Here is how each Triangle school district, private school plans to reopen

Posted July 13, 2020 12:42 p.m. EDT
Updated August 11, 2020 11:51 a.m. EDT

— On July 14, Gov. Roy Cooper advised schools that they could start either with a mix of in-person and online classes (Plan B) or with all learning done remotely (Plan C). Since that time, more and more school systems have declared an intention to start the school year under a remote learning plan.


Private schools in North Carolina are not required to follow the regulations that the DPI has put in place. But, many schools have set up a triage plan that looks similar to what the DPI has laid out for public schools.

Here is how schools plan to start the 20-21 year

(Updated Noon, Aug. 11,, 2020)

Information from school district websites and social media pages, and from school district representatives reached through email. Search below for your district, and click the gray plus sign next to the name of the district for more information.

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Reopen plans for Raleigh, Durham private schools

Private schools do not have to follow the Plan A, B and C guidelines from the state. Most have announced they are opening their classroom doors and having students spend some time in school.

Take a look at a few of the private schools in the area to see what they have planned for the upcoming school year. Click the gray plus sign next to the name of the school for more information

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What Plan A, B and C mean

In June, the North Carolina Department of Public Instruction told schools to draft three plans for reopening schools -- Plan A, B and C.

After reviewing responses from teachers and parents, many school districts are returning to online learning. Teachers across several counties say they are concerned about going back into the classroom. Educators and other staff at schools could be placing themselves in a high-risk situation.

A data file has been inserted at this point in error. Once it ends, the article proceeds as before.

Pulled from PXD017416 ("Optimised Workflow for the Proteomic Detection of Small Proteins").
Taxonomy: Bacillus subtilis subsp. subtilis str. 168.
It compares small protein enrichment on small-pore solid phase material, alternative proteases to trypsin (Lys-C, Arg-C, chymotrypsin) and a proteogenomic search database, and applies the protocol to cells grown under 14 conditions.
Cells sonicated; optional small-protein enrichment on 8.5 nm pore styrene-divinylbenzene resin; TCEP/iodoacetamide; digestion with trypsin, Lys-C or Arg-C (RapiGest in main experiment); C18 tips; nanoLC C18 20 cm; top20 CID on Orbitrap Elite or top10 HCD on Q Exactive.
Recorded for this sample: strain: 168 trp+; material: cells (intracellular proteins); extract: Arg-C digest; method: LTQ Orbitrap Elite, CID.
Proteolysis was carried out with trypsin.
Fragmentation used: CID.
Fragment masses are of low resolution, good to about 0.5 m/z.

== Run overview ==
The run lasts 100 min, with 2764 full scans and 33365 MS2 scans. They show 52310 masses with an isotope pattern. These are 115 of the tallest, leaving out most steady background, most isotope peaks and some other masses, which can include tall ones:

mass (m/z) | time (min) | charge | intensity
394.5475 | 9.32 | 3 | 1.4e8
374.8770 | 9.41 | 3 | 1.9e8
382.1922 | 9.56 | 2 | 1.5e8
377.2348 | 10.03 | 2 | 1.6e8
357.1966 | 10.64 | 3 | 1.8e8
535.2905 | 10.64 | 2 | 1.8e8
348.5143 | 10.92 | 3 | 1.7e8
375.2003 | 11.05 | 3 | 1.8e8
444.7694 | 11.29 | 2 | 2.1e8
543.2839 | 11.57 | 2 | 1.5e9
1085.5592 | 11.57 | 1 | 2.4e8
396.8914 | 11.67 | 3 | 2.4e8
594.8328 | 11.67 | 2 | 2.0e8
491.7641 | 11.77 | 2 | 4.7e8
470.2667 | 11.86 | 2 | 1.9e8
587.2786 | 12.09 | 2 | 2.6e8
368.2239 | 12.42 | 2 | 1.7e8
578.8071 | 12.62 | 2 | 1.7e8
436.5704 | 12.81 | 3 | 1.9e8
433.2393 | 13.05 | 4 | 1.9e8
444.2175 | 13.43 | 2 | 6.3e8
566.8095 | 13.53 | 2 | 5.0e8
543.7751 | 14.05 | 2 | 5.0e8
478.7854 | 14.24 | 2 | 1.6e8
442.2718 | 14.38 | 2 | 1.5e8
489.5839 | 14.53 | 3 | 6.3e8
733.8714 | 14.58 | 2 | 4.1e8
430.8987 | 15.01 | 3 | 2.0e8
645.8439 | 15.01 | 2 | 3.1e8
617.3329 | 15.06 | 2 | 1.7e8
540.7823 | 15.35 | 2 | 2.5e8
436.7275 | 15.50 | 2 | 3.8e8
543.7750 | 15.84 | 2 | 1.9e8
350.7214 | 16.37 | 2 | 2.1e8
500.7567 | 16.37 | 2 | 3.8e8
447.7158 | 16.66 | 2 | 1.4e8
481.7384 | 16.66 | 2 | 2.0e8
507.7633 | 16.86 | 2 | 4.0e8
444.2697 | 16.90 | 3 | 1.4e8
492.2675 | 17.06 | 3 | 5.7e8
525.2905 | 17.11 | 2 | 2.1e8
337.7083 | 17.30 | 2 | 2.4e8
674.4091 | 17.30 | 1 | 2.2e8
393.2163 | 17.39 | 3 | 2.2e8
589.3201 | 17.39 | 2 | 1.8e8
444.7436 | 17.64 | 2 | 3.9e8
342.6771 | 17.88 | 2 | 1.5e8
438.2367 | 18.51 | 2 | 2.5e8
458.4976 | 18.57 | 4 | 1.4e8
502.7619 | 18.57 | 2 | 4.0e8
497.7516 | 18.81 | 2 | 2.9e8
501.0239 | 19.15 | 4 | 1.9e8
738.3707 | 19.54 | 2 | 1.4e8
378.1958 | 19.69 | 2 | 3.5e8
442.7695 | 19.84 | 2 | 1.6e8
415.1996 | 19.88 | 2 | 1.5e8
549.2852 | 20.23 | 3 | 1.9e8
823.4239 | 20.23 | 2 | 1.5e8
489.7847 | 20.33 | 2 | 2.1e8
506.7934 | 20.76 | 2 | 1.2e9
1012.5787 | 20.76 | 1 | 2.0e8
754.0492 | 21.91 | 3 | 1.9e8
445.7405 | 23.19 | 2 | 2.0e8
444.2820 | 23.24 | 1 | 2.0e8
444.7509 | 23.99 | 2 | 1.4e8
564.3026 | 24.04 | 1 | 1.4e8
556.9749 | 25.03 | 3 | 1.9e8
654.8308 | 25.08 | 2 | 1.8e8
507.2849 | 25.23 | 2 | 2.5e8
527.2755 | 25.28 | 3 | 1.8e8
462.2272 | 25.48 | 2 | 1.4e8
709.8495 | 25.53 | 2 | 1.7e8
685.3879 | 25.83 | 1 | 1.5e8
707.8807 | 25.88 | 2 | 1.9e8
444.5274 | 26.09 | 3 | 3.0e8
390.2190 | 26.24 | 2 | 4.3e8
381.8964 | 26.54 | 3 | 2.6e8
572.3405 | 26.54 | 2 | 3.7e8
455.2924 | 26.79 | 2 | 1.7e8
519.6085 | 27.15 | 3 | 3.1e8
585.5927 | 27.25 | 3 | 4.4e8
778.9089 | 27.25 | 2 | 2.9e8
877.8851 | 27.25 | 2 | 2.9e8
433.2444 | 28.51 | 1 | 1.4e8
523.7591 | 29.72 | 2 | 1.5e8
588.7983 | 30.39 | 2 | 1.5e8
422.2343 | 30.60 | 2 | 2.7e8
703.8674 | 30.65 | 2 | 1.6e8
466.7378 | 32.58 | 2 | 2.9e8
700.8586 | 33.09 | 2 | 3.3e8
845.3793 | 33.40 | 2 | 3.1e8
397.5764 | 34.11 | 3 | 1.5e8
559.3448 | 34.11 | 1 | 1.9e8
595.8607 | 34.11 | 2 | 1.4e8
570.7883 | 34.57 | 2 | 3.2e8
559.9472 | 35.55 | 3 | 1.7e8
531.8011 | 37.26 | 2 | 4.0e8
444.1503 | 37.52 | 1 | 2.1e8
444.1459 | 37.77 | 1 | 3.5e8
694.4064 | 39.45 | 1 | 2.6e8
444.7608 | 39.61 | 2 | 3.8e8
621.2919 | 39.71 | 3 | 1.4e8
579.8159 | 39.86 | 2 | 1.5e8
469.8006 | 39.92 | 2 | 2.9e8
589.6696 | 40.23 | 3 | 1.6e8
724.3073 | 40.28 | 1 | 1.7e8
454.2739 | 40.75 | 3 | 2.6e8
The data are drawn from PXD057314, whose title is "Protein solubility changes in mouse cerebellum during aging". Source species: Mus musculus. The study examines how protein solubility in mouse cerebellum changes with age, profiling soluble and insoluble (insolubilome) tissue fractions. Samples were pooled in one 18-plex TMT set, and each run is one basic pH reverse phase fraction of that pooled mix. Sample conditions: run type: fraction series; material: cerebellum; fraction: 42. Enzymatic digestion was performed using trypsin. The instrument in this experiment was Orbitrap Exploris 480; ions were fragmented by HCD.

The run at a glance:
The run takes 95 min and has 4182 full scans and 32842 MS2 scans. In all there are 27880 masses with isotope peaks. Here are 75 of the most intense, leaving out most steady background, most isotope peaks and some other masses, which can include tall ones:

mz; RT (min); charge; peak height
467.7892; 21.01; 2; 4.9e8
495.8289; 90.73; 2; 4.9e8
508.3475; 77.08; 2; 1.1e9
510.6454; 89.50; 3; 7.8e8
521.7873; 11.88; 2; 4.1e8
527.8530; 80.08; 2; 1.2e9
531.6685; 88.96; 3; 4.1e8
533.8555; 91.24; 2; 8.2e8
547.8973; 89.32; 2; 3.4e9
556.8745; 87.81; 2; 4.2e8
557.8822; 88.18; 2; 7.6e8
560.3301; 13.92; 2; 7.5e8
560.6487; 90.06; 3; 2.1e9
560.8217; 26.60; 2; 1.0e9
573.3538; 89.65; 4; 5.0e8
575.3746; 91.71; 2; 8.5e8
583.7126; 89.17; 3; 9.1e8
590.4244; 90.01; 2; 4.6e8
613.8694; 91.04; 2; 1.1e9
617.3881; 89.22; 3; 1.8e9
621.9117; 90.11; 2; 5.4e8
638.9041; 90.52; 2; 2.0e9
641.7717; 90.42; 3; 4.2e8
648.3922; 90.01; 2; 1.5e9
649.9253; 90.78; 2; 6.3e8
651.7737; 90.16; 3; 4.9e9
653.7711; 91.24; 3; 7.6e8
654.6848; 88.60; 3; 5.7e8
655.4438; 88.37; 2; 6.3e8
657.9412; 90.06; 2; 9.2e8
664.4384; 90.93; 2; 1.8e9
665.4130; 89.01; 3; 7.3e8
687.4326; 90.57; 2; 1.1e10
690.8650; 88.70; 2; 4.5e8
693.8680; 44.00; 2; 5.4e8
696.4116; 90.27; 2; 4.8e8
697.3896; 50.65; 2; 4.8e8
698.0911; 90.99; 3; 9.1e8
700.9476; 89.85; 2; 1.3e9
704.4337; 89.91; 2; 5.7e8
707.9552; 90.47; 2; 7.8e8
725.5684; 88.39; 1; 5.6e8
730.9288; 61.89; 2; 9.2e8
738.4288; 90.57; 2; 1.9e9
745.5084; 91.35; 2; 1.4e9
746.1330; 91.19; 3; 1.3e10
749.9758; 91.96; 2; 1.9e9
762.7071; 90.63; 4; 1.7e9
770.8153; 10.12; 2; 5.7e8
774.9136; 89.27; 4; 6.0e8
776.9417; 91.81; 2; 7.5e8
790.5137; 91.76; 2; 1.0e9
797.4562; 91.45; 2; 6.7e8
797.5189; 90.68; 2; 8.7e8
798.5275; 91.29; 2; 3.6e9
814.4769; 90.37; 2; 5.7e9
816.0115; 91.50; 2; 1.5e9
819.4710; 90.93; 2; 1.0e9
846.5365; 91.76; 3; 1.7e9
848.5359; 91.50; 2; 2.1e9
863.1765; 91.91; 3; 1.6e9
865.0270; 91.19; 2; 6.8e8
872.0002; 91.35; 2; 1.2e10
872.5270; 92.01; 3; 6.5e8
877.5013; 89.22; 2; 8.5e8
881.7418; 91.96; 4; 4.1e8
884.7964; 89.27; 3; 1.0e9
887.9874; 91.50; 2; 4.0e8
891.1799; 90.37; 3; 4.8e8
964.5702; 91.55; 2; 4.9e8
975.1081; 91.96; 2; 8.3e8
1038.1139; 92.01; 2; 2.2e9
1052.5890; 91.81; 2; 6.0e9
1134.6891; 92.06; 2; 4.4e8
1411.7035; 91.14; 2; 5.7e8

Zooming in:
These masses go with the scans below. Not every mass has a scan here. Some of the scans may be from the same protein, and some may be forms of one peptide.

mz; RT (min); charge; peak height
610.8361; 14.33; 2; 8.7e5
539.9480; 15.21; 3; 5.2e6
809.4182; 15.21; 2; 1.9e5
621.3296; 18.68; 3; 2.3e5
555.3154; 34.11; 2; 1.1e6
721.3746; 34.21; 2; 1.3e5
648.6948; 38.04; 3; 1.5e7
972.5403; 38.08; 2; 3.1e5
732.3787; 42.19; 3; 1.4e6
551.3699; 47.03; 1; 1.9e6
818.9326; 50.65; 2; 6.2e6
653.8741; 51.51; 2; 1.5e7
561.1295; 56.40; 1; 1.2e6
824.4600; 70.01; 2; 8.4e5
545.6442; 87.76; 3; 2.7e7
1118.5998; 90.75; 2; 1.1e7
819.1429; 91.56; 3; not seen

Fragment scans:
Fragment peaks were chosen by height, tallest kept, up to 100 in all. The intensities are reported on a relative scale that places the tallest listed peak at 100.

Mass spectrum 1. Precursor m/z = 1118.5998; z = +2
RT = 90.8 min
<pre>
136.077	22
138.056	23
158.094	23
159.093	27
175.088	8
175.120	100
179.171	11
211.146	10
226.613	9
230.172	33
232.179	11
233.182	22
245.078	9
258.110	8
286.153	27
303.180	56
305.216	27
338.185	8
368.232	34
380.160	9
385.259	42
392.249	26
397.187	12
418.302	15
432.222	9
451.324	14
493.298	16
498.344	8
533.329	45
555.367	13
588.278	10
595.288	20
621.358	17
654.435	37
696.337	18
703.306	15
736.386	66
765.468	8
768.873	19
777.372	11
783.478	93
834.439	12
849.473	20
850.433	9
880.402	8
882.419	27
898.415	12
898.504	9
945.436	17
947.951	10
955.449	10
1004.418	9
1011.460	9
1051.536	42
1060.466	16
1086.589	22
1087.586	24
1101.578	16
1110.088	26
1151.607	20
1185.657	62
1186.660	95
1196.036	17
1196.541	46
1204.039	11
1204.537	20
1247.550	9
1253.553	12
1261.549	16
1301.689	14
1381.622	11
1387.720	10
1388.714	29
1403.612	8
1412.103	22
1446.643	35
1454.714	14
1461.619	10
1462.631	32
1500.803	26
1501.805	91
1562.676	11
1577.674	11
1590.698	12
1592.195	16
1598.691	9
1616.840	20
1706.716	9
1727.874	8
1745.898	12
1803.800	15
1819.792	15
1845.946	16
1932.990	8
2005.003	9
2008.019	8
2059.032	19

Plan A

Plan A is the least restrictive and the one that looks the most like "normal." Students would learn in the classroom with some social distancing measures. For example, schools will be required to mark hallways with arrows to help reduce crowding.

Guidelines from DPI say Plan A will be implemented only if "COVID-19 metrics continue to stabilize or move in a positive direction."

Plan B

Under Plan B, students would spend part of their time in the classroom and the rest learning online. Schools would have to make sure there is 6 feet between each person at all times – in the classroom and all other school facilities and on school buses.

Administrators and teachers say this plan is likely the hardest to work out.

Under both Plan A and Plan B, schools are required to implement social distancing in their classrooms and hallways and limit non-essential visitors.

Plan C

School districts are required to create a third plan where the district will continue with online learning.

Plan C will be implemented if conditions in the state "worsen significantly enough to require suspension of in-person instruction."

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